This will have been the last thing the likes of Google and Facebook wanted to hear as their own country gears up to punish them for abusing their dominant positions in various digital markets. Vestager couldn’t have hoped for a better start to her new role than to be able to watch 50 AGs go after Google, and will presumably watching closely for top tips when she gets her turn.

50 US Attorney Generals sign-up to Google antitrust investigation

Usually, when you put 50 lawyers in a room together, it’s a bloodbath, but Google has seemingly done the impossible; united them all behind a single cause.

Led by Ken Paxton, the Attorney General representing the State of Texas, the coalition brings all except two State Attorney General’s on board, California and Alabama, as well as the legal minds representing Washington DC and Puerto Rico.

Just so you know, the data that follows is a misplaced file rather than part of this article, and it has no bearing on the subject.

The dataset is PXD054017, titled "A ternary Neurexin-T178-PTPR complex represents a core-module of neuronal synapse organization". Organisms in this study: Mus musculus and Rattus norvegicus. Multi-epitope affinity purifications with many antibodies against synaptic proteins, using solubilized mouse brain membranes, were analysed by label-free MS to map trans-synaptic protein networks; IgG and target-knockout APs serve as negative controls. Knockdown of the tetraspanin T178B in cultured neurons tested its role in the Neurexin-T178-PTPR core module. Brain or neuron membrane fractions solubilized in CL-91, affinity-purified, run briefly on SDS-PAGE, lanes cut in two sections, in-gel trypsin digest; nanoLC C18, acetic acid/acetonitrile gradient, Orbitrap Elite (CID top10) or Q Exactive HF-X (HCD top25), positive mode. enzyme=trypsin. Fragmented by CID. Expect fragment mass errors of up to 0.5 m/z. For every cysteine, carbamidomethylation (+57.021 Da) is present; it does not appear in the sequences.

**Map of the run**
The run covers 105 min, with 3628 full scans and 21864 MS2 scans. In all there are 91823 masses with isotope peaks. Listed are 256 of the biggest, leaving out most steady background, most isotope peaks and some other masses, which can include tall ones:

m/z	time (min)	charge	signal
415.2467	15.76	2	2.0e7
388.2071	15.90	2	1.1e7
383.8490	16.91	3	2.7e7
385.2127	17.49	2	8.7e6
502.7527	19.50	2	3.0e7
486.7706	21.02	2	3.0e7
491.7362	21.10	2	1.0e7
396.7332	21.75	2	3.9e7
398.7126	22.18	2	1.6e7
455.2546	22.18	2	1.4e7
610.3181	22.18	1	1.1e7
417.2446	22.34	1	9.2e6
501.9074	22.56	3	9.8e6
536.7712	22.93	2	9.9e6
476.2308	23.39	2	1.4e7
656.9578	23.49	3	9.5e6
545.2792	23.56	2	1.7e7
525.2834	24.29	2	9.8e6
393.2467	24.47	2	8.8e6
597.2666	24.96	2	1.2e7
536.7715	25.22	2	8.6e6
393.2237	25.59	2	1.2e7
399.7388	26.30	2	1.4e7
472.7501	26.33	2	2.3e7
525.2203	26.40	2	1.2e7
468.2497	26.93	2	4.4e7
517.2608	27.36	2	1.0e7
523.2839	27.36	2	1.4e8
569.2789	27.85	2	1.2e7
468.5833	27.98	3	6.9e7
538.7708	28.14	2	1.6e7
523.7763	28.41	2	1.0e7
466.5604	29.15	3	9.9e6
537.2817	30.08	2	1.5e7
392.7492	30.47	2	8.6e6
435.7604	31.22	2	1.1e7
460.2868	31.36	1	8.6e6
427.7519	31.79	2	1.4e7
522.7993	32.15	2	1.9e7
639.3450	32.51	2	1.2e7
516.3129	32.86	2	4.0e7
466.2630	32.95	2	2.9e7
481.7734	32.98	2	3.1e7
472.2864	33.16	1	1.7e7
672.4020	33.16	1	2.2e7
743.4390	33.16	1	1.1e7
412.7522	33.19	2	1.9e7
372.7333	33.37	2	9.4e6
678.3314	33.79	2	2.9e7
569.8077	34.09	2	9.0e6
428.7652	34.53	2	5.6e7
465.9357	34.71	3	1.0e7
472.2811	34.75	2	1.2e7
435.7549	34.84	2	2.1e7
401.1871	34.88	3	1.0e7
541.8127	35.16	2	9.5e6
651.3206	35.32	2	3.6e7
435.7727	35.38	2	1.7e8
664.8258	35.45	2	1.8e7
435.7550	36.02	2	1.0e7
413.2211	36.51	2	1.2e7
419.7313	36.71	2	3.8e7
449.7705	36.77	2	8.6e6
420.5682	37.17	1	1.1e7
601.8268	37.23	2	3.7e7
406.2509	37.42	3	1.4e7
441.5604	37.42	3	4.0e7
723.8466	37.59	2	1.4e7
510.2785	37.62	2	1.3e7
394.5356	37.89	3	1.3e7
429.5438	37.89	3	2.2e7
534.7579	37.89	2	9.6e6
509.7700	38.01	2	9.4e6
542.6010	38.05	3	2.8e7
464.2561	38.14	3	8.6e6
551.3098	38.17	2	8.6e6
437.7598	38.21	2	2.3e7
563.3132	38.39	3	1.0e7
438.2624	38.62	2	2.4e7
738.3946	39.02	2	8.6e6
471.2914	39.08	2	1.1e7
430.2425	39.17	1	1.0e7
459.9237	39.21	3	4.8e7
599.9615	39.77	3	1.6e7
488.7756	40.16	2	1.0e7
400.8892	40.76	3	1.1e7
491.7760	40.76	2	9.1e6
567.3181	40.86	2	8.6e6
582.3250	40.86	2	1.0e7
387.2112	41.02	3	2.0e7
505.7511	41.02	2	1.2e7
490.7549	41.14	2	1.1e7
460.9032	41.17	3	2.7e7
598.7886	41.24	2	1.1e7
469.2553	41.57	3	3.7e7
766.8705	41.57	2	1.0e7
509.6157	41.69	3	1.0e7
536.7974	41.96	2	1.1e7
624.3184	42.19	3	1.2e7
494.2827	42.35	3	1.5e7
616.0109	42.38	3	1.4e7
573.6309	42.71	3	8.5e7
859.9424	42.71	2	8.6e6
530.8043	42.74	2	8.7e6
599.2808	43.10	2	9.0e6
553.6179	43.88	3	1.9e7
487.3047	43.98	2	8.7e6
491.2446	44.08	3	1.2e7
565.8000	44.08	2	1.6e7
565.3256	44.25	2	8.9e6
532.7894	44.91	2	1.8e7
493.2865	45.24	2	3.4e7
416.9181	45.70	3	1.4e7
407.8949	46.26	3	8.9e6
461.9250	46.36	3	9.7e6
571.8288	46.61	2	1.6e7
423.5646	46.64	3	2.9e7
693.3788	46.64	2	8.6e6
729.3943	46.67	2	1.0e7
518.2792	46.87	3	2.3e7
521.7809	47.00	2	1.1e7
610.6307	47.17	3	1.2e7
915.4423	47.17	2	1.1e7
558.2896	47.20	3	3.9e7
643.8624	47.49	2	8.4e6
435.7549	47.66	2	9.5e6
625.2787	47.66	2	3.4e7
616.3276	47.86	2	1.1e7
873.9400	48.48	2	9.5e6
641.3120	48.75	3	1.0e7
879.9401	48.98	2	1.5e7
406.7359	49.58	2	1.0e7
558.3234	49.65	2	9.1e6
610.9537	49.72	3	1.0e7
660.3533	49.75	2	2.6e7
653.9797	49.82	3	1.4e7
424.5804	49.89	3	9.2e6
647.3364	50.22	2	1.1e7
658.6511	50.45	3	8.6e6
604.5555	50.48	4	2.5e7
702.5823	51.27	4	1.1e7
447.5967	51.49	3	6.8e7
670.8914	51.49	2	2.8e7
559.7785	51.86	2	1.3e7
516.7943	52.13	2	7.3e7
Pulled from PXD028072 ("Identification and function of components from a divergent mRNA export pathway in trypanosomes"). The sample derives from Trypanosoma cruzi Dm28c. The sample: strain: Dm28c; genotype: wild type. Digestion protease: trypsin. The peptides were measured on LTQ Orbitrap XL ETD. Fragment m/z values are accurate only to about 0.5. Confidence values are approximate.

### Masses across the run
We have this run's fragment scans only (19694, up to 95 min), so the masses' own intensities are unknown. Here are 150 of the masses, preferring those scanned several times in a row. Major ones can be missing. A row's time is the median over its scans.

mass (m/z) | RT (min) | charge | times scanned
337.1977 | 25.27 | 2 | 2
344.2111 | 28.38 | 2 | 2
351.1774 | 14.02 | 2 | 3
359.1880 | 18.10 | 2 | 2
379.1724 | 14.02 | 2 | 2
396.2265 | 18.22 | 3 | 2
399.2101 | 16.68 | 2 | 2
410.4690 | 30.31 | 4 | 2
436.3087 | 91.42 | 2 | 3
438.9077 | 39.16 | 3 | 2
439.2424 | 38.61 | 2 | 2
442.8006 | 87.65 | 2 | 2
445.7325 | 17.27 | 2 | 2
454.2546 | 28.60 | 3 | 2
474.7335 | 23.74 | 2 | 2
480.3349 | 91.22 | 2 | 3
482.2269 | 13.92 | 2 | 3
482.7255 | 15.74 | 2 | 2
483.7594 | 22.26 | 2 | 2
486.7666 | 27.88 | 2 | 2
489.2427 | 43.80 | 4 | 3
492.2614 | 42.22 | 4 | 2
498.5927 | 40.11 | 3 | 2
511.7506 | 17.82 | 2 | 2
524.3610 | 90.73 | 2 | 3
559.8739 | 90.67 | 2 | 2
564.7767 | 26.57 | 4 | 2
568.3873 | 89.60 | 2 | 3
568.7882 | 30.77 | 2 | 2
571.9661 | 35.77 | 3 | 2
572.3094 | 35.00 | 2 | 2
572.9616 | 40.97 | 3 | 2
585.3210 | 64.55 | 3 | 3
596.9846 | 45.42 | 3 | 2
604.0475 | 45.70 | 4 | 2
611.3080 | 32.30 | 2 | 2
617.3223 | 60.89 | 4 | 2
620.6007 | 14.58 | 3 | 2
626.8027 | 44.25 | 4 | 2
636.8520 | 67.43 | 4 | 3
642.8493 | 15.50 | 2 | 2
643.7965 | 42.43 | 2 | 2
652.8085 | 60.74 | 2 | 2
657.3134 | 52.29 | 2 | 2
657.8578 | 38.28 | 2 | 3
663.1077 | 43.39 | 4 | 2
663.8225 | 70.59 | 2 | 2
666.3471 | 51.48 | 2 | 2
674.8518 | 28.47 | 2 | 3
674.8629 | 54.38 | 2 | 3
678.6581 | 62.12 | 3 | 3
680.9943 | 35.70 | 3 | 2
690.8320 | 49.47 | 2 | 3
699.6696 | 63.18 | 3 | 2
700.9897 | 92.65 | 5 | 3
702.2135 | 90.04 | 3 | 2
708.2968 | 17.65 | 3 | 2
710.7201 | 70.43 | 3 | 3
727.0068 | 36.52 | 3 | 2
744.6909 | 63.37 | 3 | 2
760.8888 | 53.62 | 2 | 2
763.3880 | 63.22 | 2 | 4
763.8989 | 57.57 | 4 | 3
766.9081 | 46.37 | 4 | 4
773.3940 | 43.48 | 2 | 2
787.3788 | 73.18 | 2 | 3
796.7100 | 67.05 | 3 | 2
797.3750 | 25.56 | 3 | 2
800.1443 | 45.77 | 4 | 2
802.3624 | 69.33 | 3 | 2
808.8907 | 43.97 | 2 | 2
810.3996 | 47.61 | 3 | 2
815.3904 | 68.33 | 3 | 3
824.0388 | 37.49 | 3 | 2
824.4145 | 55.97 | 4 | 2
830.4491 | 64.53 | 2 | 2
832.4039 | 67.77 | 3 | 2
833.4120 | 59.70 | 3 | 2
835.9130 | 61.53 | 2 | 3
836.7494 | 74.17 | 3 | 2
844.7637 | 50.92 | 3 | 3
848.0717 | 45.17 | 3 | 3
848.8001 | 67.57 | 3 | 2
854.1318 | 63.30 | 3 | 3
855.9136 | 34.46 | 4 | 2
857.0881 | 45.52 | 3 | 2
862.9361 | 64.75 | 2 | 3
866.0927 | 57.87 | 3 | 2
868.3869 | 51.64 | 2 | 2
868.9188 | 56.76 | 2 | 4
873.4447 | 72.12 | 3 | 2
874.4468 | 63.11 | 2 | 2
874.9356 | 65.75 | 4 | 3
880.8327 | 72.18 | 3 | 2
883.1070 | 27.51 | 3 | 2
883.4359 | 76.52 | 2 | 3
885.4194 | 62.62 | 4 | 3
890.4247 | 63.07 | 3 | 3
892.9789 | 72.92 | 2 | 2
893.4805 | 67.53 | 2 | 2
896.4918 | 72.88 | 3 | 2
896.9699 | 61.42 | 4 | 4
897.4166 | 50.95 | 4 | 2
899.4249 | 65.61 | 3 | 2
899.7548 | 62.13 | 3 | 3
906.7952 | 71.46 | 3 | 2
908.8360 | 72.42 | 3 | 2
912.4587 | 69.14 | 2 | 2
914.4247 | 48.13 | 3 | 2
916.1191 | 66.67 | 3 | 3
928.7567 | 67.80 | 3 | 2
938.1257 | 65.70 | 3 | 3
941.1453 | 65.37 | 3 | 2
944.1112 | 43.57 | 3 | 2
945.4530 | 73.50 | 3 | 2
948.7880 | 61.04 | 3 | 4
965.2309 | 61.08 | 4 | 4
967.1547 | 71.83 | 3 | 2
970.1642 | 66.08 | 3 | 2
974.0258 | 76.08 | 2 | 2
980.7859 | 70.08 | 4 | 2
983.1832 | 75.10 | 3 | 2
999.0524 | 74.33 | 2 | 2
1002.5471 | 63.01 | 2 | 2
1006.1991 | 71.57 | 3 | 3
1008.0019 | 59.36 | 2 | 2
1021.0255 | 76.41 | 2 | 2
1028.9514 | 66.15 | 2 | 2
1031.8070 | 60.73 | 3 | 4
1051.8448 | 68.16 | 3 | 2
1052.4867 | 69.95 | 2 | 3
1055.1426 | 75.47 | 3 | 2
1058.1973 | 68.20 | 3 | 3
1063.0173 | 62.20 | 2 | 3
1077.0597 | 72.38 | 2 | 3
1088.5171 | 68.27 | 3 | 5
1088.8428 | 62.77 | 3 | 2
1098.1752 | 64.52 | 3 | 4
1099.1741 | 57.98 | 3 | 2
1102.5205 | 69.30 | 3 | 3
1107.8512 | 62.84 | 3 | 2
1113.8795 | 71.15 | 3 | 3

“Now, more than ever, information is power, and the most important source of information in Americans’ day-to-day lives is the internet,” said Paxton. “When most Americans think of the internet, they no doubt think of Google.

“There is nothing wrong with a business becoming the biggest game in town if it does so through free market competition, but we have seen evidence that Google’s business practices may have undermined consumer choice, stifled innovation, violated users’ privacy, and put Google in control of the flow and dissemination of online information. We intend to closely follow the facts we discover in this case and proceed as necessary.”

Paxton has pointed out in the statements that the Government and its agencies does not have an issue with a dominant market player (we don’t believe this however), but it must maintain this dominance by playing within the rules. This is where Paxton believes Google has become non-compliant with US law; it is stifling competition and the choice for consumers.